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What To Do If You’re Always An Option But Never A Priority

What To Do If You’re Always An Option But Never A Priority

There are times when you realize you are an option and not a priority, and if you don’t realize it, you are haunted by the thought.

When you get together with a certain someone, you feel like the third wheel or the last one invited to the party.  You are the plus one.  Maybe you suspect you are some last minute arrangement.  Sometimes you may feel like you are being edged out by some invisible force, like a new, more interesting version of you with more time or more money or fewer problems.

I’ve been there, too, too many times.  I have been the understanding girlfriend, the accommodating wife, the forgiving sister and the easy-going friend.  I would make excuses like, “Well, they are just a) busy b) stressed c) going through a rough time or d) in a weird place right now.”  And sometimes these things could have been true.  I would tell myself I needed to be less self-centered, egocentric or needy, which sounded healthy.  I’d go over what I didn’t do right.  I’d try to be THE better person and give them a pass.  I’d try to be a better person more worthy of their attentions and affections.

But after exhausting myself, I had to come to terms:  I had allowed myself to become “the option person” in life.   And although we can’t make people make us a priority, we do have the power to enable ourselves to become a “priority person” in life.  And here is how it can be done by you and me.

1. Make yourself and your needs a priority

I know it might sound counter-intuitive to you, but the truth is people like you because you make them the priority and they don’t have to make you a priority.  By indulging yourself, doing what you want, when you want, how you want, even if you are alone while doing it, you are really carving out your own dominion.

The people who want to make you a priority will come to your kingdom or they can play elsewhere.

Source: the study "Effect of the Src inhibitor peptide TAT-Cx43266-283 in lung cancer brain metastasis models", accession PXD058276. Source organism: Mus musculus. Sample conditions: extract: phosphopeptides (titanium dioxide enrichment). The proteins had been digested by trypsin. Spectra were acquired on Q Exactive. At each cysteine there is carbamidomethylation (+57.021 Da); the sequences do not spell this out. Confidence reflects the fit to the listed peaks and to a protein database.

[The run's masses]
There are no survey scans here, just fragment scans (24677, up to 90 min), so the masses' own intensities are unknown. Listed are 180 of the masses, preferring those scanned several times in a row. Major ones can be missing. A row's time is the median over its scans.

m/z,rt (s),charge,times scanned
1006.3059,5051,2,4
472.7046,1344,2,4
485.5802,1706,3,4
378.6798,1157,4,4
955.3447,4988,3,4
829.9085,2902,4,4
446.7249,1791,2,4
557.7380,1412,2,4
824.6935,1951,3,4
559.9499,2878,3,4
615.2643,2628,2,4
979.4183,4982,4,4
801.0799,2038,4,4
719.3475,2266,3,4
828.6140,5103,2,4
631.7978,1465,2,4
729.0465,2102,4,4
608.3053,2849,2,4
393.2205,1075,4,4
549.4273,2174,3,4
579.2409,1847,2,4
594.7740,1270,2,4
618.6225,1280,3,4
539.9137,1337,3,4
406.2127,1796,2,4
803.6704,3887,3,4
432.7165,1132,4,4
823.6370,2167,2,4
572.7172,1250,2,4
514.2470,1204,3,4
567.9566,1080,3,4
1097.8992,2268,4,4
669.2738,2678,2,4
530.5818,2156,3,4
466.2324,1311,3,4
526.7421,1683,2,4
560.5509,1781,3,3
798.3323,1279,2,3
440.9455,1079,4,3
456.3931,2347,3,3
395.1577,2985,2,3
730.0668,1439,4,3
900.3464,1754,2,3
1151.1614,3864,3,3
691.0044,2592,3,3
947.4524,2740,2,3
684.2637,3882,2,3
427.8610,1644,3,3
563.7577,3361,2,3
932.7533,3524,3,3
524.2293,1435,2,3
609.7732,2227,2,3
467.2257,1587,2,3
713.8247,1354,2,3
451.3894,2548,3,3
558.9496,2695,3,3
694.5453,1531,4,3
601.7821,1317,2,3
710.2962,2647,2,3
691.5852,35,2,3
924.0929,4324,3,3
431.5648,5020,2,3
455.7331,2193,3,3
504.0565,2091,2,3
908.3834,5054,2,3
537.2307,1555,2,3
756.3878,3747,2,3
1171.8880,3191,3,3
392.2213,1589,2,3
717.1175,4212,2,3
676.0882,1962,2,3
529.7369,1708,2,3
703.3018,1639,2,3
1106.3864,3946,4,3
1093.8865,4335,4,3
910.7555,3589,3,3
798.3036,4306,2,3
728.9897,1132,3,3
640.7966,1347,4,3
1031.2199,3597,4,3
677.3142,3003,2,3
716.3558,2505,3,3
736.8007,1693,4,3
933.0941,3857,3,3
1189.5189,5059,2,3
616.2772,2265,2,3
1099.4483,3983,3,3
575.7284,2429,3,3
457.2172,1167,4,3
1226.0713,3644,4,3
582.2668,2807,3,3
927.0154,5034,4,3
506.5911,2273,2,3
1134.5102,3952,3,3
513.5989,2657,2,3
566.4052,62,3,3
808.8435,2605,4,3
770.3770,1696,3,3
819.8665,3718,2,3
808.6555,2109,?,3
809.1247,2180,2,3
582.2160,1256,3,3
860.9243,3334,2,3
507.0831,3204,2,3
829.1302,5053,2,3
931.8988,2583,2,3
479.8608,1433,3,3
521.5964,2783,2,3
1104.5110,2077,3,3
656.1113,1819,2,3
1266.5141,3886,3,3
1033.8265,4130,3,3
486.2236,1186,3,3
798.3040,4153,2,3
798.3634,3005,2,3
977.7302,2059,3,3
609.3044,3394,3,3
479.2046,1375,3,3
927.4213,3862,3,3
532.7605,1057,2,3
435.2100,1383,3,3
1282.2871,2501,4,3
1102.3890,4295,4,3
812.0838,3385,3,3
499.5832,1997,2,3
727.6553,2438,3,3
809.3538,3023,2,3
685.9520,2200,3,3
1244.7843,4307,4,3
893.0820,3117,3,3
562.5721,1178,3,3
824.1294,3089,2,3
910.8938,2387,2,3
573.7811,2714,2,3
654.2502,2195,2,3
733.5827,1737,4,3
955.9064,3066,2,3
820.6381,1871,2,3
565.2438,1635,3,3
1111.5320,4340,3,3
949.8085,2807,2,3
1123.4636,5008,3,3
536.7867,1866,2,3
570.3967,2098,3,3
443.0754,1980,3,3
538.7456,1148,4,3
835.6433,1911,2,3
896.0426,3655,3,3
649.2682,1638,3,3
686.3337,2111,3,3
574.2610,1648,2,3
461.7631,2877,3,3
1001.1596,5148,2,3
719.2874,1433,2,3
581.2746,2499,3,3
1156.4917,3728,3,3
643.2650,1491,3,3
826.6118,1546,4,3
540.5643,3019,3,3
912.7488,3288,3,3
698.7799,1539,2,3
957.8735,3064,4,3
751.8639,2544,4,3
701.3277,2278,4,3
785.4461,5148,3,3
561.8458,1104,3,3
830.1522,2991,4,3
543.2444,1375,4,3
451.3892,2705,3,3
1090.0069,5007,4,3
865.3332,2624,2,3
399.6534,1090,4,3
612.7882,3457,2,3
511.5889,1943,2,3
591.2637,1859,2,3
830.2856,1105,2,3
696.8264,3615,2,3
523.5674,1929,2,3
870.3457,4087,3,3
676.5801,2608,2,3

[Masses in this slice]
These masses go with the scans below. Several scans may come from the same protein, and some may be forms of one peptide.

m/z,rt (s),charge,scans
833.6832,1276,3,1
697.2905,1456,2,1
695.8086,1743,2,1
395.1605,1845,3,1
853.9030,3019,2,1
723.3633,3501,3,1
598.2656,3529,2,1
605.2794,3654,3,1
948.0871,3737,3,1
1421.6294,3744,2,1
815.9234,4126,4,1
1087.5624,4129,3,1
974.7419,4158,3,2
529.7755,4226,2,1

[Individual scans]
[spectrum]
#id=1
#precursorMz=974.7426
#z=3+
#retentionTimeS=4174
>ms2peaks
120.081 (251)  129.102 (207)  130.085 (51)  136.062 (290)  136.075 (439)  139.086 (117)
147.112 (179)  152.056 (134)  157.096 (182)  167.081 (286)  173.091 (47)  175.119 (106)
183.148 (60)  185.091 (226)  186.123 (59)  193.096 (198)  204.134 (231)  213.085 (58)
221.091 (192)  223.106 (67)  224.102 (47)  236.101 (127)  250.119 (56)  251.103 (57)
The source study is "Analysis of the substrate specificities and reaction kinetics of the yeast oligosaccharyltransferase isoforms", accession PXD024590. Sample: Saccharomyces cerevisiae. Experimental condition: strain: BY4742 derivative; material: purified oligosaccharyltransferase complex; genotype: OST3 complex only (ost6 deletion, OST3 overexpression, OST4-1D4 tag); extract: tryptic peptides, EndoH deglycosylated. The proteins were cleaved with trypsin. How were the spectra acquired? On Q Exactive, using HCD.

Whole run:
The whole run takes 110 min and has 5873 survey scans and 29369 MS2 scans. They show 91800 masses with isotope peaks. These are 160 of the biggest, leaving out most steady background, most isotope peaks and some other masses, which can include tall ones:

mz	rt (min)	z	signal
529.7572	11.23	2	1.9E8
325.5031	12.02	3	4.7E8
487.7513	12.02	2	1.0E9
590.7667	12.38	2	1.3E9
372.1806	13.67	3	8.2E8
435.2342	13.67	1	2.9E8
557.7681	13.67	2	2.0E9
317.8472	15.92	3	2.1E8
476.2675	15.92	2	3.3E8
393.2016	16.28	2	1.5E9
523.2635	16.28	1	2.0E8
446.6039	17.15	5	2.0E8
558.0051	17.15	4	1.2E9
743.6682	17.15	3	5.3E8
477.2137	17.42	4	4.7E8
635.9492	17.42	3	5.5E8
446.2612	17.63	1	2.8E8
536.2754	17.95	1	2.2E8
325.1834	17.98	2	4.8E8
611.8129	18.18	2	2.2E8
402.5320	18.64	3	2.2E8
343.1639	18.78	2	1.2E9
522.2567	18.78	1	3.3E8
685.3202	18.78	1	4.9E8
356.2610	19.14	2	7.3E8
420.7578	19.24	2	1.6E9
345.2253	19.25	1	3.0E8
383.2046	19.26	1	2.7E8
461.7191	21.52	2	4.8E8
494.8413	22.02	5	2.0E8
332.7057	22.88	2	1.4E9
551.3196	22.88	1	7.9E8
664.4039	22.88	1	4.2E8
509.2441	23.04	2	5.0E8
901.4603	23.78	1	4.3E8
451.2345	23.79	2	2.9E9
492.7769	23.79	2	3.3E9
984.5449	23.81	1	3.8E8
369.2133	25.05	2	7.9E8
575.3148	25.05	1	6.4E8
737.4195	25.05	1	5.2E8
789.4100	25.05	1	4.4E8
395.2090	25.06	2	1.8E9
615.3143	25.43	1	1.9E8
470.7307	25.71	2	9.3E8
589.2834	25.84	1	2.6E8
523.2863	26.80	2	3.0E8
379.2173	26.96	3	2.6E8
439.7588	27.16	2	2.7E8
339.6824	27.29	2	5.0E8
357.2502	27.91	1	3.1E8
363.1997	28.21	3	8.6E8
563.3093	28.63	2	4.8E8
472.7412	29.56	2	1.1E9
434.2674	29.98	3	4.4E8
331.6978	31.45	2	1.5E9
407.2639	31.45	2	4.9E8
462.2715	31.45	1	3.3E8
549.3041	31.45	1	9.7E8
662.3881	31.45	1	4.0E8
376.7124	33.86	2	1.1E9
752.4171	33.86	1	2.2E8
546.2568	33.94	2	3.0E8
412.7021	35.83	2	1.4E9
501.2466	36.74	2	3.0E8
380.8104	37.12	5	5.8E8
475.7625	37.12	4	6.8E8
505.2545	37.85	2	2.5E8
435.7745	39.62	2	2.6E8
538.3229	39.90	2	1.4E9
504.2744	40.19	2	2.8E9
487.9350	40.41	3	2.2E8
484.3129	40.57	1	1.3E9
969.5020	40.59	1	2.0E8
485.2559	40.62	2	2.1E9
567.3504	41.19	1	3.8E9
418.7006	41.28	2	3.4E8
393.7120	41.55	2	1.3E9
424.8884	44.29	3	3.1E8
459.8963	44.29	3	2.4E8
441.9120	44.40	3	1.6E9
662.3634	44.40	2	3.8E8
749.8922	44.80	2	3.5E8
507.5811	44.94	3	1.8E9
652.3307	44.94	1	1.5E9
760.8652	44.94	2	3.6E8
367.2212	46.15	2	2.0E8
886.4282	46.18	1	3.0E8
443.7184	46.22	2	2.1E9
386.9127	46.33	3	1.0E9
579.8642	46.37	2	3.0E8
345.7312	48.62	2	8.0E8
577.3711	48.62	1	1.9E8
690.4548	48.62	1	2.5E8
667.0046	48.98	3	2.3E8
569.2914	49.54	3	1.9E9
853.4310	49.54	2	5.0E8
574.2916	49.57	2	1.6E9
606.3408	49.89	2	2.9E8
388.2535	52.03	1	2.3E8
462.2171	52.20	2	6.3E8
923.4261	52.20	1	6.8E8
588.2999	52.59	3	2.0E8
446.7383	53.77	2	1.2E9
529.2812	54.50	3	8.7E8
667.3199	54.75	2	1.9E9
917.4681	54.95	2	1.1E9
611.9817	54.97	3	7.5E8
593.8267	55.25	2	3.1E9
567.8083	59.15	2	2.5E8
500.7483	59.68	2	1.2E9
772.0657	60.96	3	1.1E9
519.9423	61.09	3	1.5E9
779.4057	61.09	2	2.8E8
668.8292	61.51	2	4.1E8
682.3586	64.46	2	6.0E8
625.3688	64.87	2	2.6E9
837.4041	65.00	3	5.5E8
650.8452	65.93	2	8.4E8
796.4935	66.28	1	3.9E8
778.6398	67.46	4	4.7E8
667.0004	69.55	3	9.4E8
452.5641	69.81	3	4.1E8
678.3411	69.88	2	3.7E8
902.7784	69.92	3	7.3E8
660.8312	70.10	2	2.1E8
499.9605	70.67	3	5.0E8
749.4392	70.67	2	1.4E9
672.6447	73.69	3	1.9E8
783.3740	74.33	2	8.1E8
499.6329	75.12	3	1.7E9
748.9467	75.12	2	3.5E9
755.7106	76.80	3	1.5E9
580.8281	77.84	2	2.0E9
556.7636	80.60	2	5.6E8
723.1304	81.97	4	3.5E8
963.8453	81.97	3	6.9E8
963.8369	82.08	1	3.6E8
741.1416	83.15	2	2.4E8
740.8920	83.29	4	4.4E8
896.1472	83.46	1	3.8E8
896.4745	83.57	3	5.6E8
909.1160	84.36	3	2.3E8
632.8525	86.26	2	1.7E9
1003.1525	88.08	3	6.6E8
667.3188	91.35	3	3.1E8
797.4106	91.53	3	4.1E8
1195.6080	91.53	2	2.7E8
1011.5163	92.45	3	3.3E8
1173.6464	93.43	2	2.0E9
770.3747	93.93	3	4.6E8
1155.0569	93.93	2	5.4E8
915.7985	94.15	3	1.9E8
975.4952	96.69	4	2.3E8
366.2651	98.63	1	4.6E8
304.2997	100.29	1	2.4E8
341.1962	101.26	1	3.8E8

If you are a very giving person, you will have a hard time with this.  If necessary, get a pet or a garden going that needs you to make them a priority.  You will fulfill your need to be giving in a healthy way that doesn’t set up these relationships where you are second best.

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But truly, you need to start living for yourself, not for another person.

2. Recognize the users in your life, even if they are family

It is difficult to identify and then distance yourself from the users in your life, especially if it is family members who have been the ones who have taught you since birth through their actions that you and your wants aren’t very important.  It could be that they have their own emotional baggage, and you can be compassionate about it, but if they are repeatedly enforcing the message that you are not good enough or that your needs shouldn’t come first, then you have to take a step back from them when the time is right for you.

Someone taught you to be the “option person,” and you have to get real about who that person or those people are.  It will be life altering when you take the blinders off.  Promise.

3. List the value of you

It may sound dopey, but for all the time you might spend criticizing and putting yourself down, you at the least need to make a mental lists of your valuable assets.  You have them.  You have your funny side, your compassionate side, your loving side, your nurturing side, your smart side, your hard-working side, and so many other sides.  List them.  Pin them up on a mirror.  Every day we spend time looking in mirrors to check out our face, teeth, and clothes.  Have some internal, introspective, beneath-the-surface qualities that demonstrate you are worthy.  Chances are you’ve forgotten some.

After internalizing your list, you’ll notice better when others don’t appreciate you, and you’ll know sooner to stop wasting emotional energy on them or to re-prioritize them as an option person, too.

4. Invest yourself in a worthy cause